Why Supreme Sold to VF Corporation
In a deal that values the New York streetwear brand at $2.1 billion, Supreme picks up a long-term partner with back-end prowess and ambitions to scale it past $1 billion in annual sales.
It’s the latest in a string of pandemic-era fashion deals, and one of the most significant acquisitions to hit the streetwear sector. VF is among the largest apparel groups in the world, and Supreme remains one of greatest success stories to come out of the mainstream collision of fashion and skate culture over the last decade.
In an intensely challenging retail environment, VF is betting it can leverage its size and clout against Supreme’s brand to roughly double sales to $1 billion.
“We see no upside limitation on the brand,” VF Corp. Chief Financial Officer Scott Roe told investors. “We see a clear line of sight to a billion dollars.”
Supreme, often dubbed the “Chanel of streetwear” because of the value of its cultural cachet, launched in 1994. It started as a single store for the skateboard community on New York’s Lafayette Street, but it quickly grew into a cult brand that came to define a generation of streetwear with carefully cultivated street ‘cred’ and an innovative business model, rooted in well-crafted but accessibly-priced product and tightly controlled releases or ‘drops.’
Founder James Jebbia has proved a savvy operator, navigating the delicate balance between street cred and corporate success. Supreme capitalised on its brand through clever and limited edition collaborations that bolstered its desirability and generated an active and lucrative resale market for its products. By 2017 Supreme had grown into a global business valued at over $1 billion, and catapulted into the high-fashion scene via blockbuster tie-ups with names like Louis Vuitton.
But the company’s growth has also crystallised the long-standing tension between the its counterculture ethos and growth ambitions. Supreme kept early investment from private equity Goode Partners quiet, and a reported $500 million investment from The Carlyle Group in 2017 made headlines in part because it seemed so at odds with the brand.
Both private equity backers are selling their stakes as part of the VF deal, and the prior investments don’t seem to have put off Supreme’s fans. In the last three years, revenue has more than doubled, as Supreme scaled its supply chain and opened new stores in San Francisco, Brooklyn and Lower Manhattan.
Today, Supreme operates 12 retail locations across America, Europe and Japan. But it generates more than 60 percent of sales through e-commerce, making it relatively resilient during the pandemic. While the overall apparel market has recorded steep declines this year, Supreme has enjoyed high single-digit growth and maintained a strong cash flow position.
“This is a really unique business model that works really well,” said Roe.
A brand like Supreme is an increasingly rare and coveted asset, as recent consolidation in the industry has meant the pool of privately owned targets with meaningful growth potential is becoming ever smaller.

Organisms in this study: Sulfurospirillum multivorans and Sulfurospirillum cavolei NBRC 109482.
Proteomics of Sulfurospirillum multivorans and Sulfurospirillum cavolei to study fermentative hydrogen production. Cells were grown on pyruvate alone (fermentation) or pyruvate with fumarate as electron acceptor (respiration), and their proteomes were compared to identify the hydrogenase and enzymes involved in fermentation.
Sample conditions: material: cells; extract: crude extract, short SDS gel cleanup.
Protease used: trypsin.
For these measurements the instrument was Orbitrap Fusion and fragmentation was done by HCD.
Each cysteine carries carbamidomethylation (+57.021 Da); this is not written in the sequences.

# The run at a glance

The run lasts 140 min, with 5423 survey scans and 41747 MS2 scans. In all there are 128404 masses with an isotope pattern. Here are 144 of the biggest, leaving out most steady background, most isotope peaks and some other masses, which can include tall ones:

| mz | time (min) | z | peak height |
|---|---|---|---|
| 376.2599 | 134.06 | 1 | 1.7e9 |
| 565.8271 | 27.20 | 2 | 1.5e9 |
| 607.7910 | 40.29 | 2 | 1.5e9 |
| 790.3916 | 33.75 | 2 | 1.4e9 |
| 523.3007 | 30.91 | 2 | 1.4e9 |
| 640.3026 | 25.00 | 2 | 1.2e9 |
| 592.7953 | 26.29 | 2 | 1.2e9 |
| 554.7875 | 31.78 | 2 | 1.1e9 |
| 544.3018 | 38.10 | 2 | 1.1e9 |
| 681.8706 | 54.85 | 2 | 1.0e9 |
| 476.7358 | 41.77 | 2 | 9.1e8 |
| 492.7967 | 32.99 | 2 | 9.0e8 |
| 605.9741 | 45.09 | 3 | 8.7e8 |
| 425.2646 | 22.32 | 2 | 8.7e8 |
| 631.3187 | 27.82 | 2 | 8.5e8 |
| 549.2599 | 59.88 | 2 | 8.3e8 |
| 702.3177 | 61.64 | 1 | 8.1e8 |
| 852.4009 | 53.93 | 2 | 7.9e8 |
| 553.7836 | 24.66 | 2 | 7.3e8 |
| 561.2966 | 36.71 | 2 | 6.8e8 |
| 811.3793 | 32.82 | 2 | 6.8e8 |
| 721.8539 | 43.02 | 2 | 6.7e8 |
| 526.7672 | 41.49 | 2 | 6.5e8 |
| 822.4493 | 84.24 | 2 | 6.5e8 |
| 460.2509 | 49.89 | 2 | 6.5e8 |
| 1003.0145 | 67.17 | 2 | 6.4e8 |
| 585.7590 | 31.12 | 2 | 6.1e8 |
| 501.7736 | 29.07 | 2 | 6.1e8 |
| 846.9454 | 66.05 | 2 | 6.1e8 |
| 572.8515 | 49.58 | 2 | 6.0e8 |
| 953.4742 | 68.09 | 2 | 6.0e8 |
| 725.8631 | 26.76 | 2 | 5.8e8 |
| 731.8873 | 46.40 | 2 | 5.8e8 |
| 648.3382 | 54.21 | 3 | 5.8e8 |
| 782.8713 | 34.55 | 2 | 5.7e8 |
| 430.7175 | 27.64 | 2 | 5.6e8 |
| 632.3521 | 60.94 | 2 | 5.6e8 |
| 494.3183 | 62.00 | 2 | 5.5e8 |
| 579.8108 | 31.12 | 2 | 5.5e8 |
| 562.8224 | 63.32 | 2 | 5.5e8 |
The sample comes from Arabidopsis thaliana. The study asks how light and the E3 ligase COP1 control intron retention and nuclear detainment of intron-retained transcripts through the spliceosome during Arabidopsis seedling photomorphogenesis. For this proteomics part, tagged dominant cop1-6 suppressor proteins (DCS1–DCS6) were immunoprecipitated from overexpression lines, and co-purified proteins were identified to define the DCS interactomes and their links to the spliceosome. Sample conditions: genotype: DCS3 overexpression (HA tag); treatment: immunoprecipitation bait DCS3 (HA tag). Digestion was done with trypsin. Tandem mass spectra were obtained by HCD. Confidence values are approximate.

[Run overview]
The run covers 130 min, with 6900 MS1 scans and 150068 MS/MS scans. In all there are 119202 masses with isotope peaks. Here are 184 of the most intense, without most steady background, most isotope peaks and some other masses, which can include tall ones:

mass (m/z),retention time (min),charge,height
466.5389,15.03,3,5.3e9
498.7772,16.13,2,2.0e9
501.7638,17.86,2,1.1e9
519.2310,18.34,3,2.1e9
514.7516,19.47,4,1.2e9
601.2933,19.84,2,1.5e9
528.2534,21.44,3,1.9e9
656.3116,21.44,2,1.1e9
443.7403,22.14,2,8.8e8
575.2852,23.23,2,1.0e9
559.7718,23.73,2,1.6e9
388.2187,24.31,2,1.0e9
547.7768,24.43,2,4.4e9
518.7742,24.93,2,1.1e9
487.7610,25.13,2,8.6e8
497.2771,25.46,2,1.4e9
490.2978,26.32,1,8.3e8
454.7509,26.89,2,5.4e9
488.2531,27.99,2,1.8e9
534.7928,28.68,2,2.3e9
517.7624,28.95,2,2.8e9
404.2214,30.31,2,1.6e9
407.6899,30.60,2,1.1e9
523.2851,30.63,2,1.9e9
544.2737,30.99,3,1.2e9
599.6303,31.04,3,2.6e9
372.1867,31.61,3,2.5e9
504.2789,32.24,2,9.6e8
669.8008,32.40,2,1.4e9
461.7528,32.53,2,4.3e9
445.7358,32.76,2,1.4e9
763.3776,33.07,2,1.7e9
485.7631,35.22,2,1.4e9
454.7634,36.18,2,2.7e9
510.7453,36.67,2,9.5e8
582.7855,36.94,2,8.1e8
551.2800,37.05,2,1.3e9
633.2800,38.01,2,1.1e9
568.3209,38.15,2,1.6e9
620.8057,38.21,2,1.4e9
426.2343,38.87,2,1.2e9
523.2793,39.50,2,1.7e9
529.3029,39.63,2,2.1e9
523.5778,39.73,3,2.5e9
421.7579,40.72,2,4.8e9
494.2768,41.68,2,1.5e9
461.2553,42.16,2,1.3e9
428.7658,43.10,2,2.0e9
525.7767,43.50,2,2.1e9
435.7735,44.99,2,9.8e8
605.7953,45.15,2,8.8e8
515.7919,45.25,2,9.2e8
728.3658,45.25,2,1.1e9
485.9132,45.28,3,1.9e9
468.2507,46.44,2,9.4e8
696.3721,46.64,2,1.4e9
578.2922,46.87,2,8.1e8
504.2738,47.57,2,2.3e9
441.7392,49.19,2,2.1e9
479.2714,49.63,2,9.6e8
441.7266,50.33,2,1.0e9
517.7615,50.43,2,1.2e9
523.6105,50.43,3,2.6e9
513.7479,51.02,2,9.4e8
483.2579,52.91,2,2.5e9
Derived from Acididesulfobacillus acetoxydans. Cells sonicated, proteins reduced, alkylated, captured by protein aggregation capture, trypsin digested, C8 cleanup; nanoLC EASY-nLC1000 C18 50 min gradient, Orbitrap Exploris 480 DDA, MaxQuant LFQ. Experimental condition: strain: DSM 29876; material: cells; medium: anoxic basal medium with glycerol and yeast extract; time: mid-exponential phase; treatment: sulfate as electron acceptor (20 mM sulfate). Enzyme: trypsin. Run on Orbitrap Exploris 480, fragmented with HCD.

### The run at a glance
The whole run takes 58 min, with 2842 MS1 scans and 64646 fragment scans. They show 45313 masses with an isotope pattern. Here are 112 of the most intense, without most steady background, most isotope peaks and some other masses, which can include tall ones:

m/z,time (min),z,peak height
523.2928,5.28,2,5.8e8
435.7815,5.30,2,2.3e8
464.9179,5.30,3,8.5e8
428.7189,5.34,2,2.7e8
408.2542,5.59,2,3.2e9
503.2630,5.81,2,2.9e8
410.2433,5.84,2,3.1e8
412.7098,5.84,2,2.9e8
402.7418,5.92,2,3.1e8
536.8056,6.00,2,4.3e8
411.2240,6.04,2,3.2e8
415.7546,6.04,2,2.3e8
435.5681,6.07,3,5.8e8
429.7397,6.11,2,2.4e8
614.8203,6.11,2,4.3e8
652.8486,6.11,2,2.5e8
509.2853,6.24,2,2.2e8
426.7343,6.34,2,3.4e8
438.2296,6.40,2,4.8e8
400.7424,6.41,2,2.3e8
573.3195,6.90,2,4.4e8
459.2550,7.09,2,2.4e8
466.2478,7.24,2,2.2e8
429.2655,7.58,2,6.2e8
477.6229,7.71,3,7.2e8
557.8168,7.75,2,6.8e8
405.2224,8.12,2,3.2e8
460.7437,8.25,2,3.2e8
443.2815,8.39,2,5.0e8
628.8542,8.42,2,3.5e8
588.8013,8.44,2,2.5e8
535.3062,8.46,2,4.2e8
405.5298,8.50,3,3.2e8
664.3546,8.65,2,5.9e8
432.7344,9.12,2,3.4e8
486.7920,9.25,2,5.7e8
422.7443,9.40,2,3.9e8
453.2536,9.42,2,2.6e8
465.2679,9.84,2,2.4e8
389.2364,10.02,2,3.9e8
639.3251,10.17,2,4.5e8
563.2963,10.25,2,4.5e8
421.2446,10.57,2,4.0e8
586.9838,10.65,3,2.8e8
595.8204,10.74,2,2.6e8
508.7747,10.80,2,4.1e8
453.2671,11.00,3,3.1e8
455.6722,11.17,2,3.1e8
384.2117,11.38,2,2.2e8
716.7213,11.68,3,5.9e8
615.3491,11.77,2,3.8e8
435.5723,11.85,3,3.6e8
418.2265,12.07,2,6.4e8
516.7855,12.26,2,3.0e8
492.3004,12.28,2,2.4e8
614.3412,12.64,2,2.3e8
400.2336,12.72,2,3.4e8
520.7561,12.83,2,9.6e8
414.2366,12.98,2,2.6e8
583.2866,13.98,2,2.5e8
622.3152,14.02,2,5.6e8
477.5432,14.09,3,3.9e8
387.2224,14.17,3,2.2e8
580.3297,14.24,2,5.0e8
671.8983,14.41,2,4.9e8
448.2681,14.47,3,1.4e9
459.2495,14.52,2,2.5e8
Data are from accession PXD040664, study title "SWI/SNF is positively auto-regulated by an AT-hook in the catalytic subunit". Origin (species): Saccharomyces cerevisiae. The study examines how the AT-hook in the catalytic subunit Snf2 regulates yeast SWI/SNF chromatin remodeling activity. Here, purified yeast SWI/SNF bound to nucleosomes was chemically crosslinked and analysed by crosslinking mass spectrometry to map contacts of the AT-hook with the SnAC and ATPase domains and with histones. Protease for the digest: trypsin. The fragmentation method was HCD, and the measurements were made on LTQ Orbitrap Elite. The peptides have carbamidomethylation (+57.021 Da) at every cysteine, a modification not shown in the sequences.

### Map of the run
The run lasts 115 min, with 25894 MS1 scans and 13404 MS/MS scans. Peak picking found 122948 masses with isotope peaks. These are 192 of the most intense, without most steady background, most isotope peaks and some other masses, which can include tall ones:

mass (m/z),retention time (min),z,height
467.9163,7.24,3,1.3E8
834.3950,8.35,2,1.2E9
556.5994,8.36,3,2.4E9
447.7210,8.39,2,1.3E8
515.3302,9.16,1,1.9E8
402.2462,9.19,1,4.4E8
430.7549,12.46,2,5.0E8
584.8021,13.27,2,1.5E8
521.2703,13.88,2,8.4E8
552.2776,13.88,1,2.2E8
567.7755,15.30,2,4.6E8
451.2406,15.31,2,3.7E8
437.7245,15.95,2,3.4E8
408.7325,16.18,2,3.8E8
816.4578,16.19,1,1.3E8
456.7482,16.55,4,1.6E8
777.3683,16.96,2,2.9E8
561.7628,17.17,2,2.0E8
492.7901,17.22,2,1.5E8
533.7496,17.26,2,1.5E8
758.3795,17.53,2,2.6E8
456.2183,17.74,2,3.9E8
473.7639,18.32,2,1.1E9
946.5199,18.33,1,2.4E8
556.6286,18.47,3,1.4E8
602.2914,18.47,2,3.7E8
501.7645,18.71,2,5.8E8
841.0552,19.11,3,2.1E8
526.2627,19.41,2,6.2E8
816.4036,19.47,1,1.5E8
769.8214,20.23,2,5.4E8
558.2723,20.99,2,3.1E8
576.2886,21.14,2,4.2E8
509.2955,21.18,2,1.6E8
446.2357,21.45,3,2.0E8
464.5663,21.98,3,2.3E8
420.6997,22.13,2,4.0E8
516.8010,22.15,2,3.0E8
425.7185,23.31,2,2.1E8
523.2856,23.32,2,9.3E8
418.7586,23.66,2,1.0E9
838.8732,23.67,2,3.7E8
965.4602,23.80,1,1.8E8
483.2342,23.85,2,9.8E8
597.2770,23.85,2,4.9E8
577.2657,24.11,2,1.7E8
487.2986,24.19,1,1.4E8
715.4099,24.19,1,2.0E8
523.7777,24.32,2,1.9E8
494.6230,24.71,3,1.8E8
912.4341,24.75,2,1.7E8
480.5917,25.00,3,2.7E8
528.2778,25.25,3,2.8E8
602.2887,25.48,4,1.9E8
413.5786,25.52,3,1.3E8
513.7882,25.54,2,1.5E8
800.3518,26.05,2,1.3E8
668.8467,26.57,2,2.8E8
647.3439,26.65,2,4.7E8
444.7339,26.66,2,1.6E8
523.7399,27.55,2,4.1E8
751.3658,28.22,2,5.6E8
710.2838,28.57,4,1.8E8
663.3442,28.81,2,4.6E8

According to VF, Supreme currently generates more than $500 million in revenue, up from around $200 million in 2017. Jebbia and Supreme’s senior leadership team will stay on at the company and are expected to grow that figure 8 to 10 percent by 2024.
“We are not coming in to make changes,” said VF CEO Steve Rendle. “We’re here to support and enable...a high performing business.”
That type of approach would be “the best of both worlds,” said Simeon Siegel, managing director of Equity Research at BMO Capital Markets.
“[If Supreme] will be allowed to run their business in the same way, then all they did was gain know-how and gain operational strength with the VF business.”
The acquisition of one of the most prominent streetwear labels is a natural evolution for VF, which already positions its brands Vans, The North Face and Timberland as having “street-inspired” inflections (all three brands have collaborated with Supreme in the past). The group sees the fast-growing streetwear space as a $50 billion market that complements its current holdings in outdoor apparel and activewear and appeals to a wide range of demographics.
“In the trends we see today, in this COVID environment of casualisation and consumers really looking to and engage with authentic brands with great meaning, that positions Supreme to be very, very strong,” said Rendle.
Supreme stands to benefit from VF’s operational support, including its supply chain and digital platforms. The group could also help the brand expand into new categories and open stores more quickly in new regions, particularly internationally.
VF’s low profile with consumers is also advantageous. Unlike more visible fashion groups, VF won’t cast a shadow over the Supreme brand.
But the question remains whether the very core of that brand, built on skating counterculture and scarcity, can sustain the company’s ambitions: grow too big, and it could lose its appeal altogether.
“Could it be bigger over time? Sure... But we're also not trying to get ahead of ourselves,” said Roe. “This very careful growth has... worked really well for the brand, and we're not trying to push it.”